Among other publications, Time plans a pre-inauguration issue and a commemorative post-inauguration one, a Time magazine spokeswoman told Journal-isms.  Time Inc. already has Obama books on the market.

Journalists Might Not Get Inaugural Spots

"Inaugural planners warned the public Monday to be prepared for massive crowds, long delays and the closure of bridges and Metro stations on Jan. 20. There's a warning for the press, too: Those credentials you requested might not be available," Sarah Abruzzese reported Monday for politico.com.

"While every day seems to bring another report of media layoffs and buyouts, the Senate press galleries say they've received an unprecedented number of requests from journalists seeking to cover Barack Obama's inauguration.

"Although the Senate Radio-Television Gallery did not respond to requests for information, the Senate Daily Press Gallery said it has had three times the usual number of applications; the Senate Press Photographers' Gallery has had about four times the usual number; and the Senate Periodical Press Gallery reports receiving approximately 10 times the usual number of requests.

"The demand is particularly remarkable in that it comes as many media companies are laying off reporters, downsizing their newspapers and cutting back on their Washington coverage.

". . . The credential requests have come from all around the world — Italy, Ethiopia and every continent but Antarctica."

The Joint Congressional Committee on Inaugural Ceremonies warned, "Getting to the swearing-in ceremonies that morning will be very difficult because of the large crowds. In addition to the 240,000 ticketed guests, a million or more people are expected to view the inauguration from the National Mall between 4th Street and the Lincoln Memorial, along with hundreds of thousands of others who plan on watching the Inaugural parade down Pennsylvania Avenue."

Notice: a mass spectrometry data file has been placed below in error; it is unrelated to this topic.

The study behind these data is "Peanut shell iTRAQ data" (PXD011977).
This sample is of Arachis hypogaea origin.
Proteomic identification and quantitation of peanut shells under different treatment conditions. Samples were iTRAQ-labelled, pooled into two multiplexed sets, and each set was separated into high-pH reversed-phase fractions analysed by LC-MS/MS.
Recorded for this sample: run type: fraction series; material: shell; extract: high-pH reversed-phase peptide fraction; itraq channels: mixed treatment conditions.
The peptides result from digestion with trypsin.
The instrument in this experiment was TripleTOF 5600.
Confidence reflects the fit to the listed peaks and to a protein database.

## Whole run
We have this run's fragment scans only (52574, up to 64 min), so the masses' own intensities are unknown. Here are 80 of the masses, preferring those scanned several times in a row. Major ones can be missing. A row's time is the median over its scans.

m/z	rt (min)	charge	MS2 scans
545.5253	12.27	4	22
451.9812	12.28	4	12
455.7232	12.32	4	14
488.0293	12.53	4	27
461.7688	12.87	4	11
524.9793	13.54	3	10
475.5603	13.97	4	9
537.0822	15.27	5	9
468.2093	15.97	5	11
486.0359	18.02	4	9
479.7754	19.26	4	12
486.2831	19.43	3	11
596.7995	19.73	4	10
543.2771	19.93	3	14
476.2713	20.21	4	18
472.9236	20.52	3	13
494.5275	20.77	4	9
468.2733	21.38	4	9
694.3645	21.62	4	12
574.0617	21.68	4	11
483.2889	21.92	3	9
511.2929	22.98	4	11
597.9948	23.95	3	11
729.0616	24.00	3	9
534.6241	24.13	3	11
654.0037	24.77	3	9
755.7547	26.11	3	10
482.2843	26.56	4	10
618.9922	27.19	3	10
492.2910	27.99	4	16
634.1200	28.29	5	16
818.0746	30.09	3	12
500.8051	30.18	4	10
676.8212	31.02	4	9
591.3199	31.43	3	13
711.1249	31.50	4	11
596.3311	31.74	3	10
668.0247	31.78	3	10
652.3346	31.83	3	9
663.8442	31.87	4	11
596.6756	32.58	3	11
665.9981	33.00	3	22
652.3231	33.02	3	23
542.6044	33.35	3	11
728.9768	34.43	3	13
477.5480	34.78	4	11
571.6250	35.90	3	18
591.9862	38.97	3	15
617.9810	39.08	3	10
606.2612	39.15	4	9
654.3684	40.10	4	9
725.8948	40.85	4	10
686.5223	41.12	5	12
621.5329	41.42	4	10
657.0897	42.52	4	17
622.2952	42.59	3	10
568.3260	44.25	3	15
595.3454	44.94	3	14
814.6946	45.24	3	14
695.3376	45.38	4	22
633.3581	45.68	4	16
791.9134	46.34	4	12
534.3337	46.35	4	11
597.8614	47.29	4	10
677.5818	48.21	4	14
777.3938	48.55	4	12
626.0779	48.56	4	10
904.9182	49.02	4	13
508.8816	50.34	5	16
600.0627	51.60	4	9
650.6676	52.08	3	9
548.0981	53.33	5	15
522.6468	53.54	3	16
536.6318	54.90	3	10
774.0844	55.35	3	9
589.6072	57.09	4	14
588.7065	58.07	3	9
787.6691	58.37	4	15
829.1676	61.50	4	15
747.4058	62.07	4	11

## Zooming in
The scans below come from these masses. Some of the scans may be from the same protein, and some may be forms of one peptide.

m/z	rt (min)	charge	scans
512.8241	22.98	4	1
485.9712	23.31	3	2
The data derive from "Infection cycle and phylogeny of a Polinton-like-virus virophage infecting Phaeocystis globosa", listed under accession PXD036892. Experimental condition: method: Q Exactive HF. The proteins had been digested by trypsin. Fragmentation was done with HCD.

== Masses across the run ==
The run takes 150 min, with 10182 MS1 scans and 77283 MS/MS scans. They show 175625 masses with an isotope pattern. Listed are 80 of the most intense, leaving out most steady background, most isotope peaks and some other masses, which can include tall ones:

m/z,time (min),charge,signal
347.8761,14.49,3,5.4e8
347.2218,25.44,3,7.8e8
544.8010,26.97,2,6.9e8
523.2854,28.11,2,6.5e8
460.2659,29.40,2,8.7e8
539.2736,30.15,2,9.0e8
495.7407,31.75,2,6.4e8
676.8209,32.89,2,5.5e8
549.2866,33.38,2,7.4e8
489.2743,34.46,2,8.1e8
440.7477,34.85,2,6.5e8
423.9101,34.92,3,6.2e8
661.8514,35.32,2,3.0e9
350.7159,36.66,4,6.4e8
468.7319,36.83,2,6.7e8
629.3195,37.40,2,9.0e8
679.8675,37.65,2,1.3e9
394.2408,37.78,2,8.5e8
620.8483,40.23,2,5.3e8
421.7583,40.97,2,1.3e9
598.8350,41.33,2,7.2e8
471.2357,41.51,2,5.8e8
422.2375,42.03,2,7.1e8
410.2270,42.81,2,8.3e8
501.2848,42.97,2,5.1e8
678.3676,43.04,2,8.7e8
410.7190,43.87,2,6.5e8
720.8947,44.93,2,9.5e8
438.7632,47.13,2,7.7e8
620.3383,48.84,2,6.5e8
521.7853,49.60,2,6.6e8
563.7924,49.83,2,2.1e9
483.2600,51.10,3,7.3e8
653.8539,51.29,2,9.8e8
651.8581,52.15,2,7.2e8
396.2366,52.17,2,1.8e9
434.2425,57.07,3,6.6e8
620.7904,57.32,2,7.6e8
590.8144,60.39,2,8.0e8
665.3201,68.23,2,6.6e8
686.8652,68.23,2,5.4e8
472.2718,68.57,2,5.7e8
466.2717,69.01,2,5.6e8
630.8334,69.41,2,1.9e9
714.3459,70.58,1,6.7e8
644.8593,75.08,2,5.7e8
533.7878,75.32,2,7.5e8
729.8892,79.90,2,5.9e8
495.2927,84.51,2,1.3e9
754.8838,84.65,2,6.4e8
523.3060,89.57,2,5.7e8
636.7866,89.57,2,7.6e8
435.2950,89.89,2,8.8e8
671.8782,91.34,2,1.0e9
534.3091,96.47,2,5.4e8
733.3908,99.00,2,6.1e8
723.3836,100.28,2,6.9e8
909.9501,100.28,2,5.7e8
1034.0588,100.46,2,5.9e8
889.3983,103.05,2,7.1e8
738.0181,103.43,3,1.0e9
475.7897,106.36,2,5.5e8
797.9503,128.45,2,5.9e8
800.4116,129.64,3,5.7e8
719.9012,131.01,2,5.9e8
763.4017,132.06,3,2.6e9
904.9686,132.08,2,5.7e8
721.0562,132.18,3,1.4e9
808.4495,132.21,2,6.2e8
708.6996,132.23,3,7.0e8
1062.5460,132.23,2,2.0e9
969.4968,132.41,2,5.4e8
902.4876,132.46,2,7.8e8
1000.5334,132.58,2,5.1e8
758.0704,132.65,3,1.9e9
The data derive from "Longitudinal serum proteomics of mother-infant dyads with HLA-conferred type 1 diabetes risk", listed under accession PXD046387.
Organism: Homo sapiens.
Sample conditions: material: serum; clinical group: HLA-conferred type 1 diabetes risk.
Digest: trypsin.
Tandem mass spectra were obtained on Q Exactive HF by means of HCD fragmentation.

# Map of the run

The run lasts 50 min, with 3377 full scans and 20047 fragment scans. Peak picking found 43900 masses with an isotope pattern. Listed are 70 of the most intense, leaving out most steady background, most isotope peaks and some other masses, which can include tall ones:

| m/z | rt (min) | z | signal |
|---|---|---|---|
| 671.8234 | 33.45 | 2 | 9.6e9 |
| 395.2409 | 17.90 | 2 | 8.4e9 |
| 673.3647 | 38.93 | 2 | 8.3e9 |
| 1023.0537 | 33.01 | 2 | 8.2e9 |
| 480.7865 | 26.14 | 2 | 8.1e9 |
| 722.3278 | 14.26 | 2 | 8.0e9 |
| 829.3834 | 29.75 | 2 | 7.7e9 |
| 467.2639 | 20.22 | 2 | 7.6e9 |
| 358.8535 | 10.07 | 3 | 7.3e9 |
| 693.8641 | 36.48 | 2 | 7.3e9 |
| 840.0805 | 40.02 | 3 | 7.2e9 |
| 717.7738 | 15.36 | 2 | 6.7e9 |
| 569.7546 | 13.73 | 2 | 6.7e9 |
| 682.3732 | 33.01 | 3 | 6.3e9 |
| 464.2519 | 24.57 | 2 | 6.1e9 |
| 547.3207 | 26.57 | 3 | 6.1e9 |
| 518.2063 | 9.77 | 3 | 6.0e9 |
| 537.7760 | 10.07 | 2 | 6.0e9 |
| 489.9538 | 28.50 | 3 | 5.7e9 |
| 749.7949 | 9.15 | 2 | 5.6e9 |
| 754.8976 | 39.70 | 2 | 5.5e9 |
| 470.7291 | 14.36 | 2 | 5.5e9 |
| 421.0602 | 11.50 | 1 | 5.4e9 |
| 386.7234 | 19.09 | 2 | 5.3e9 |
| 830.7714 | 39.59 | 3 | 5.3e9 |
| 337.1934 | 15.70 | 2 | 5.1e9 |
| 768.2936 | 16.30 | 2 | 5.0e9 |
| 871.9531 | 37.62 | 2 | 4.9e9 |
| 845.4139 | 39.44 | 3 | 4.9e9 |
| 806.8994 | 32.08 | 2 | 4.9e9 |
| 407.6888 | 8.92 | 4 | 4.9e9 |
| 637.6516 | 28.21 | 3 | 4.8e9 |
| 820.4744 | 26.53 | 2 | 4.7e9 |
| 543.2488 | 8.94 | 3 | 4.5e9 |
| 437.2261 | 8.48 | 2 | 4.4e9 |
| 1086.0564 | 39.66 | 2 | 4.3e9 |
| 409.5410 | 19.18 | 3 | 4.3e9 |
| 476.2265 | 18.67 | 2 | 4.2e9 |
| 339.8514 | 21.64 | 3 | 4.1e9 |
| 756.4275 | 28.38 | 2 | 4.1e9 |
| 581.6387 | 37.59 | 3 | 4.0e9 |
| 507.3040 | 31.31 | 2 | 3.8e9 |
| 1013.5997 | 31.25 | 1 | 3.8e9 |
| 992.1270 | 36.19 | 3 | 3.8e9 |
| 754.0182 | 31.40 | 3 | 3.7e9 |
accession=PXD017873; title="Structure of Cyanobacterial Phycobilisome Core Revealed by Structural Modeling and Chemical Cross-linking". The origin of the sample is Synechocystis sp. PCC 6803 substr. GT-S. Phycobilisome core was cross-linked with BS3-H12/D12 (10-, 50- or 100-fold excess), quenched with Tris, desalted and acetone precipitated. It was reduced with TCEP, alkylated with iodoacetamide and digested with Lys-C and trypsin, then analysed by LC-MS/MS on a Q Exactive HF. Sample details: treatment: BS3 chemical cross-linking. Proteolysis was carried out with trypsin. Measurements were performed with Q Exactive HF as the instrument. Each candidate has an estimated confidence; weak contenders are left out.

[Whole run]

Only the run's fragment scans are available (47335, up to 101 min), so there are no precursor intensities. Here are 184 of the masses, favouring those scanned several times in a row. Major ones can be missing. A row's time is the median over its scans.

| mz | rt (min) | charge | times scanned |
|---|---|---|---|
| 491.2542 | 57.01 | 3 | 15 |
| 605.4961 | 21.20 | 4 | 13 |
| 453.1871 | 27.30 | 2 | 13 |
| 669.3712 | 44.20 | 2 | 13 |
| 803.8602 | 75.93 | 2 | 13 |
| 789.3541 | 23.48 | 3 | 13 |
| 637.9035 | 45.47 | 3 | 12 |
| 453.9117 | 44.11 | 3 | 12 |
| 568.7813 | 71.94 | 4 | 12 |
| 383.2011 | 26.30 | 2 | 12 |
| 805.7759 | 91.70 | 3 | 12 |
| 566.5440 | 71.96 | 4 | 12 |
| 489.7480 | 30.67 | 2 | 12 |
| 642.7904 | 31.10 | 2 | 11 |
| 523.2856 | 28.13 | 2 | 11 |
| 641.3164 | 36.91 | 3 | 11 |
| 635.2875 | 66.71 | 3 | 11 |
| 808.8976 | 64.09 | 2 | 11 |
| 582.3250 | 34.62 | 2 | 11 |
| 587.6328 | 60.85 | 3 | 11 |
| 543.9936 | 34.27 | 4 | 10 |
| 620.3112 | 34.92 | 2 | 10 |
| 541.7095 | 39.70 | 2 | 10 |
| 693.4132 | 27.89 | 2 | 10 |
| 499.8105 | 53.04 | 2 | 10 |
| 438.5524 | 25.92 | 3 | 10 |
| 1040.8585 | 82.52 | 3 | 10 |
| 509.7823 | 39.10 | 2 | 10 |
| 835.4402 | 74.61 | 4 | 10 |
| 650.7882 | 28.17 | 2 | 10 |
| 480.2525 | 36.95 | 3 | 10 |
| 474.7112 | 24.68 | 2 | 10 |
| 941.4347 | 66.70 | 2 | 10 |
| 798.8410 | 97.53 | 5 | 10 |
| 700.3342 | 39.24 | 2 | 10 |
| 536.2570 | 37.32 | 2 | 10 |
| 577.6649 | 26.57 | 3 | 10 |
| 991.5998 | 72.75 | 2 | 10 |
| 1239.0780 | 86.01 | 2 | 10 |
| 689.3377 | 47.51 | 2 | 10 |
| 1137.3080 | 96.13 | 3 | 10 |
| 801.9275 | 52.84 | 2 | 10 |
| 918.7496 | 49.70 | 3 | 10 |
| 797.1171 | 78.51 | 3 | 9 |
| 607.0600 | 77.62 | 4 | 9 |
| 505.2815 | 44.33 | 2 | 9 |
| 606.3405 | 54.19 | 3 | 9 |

Columnists debated whether to brave the crowds and possible gridlock:

"Salivating at the Thought of Getting a Journalist"

As reported a month ago, about 50 people were leaving the newsroom of the Plain Dealer in Cleveland: 24 who took buyouts and 27 who were laid off.

Six of those laid off were journalists of color. One was Susan Ruiz Patton, an assistant metro editor and member of the National Association of Hispanic Journalists. From time to time, this column will follow up on journalists in her situation.

"Quite frankly, getting that phone call in early December was a shock," Patton told Journal-isms via e-mail this week.

"I had been at The Plain Dealer for nearly 9 years. I was recruited to come here from Allentown, Pa. I spent most of my time at Ohio's largest newspaper as a reporter, creating the paper's first philanthropy beat in the post Sept. 11 environment. Most recently, I was editing — something I really loved doing. That included mentoring young reporters; tackling big and complicated projects; and a few days a week, I put the newspaper to bed at night. You gotta love that late night adrenalin rush.

Susan Ruiz Patton"However, I knew the industry was hurting and we knew that layoffs were possible at The Plain Dealer, so I started looking for a job at Unity in Chicago. It gave me a bit of a head start in rewriting my resume and getting acquainted to the job search practices that didn't exist 10 years ago when I was last looking for a job.

Certainly, nobody in journalism is hiring. It's sad, but it's true. Even if I did find a job at a newspaper anywhere else in the country, there's no guarantee there wouldn't be more layoffs.

"So I'm switching fields. I've already started doing some part time work in media consulting and training. I have found that information that journalists take for granted is really valuable to the public and they're willing to pay for it.

"A man who left the journalism field for public relations a few years ago told me that now, more than ever, reporters need good, competent public relations people.

"And I agree.

"I feel really terrible for my former colleagues because the amount of work they're being asked to do is crazy. So, if as a public and media relations professional, I can help make their jobs easier, it'll ease the pain of leaving a field that I loved very much and allow me to still have a hand in it a bit.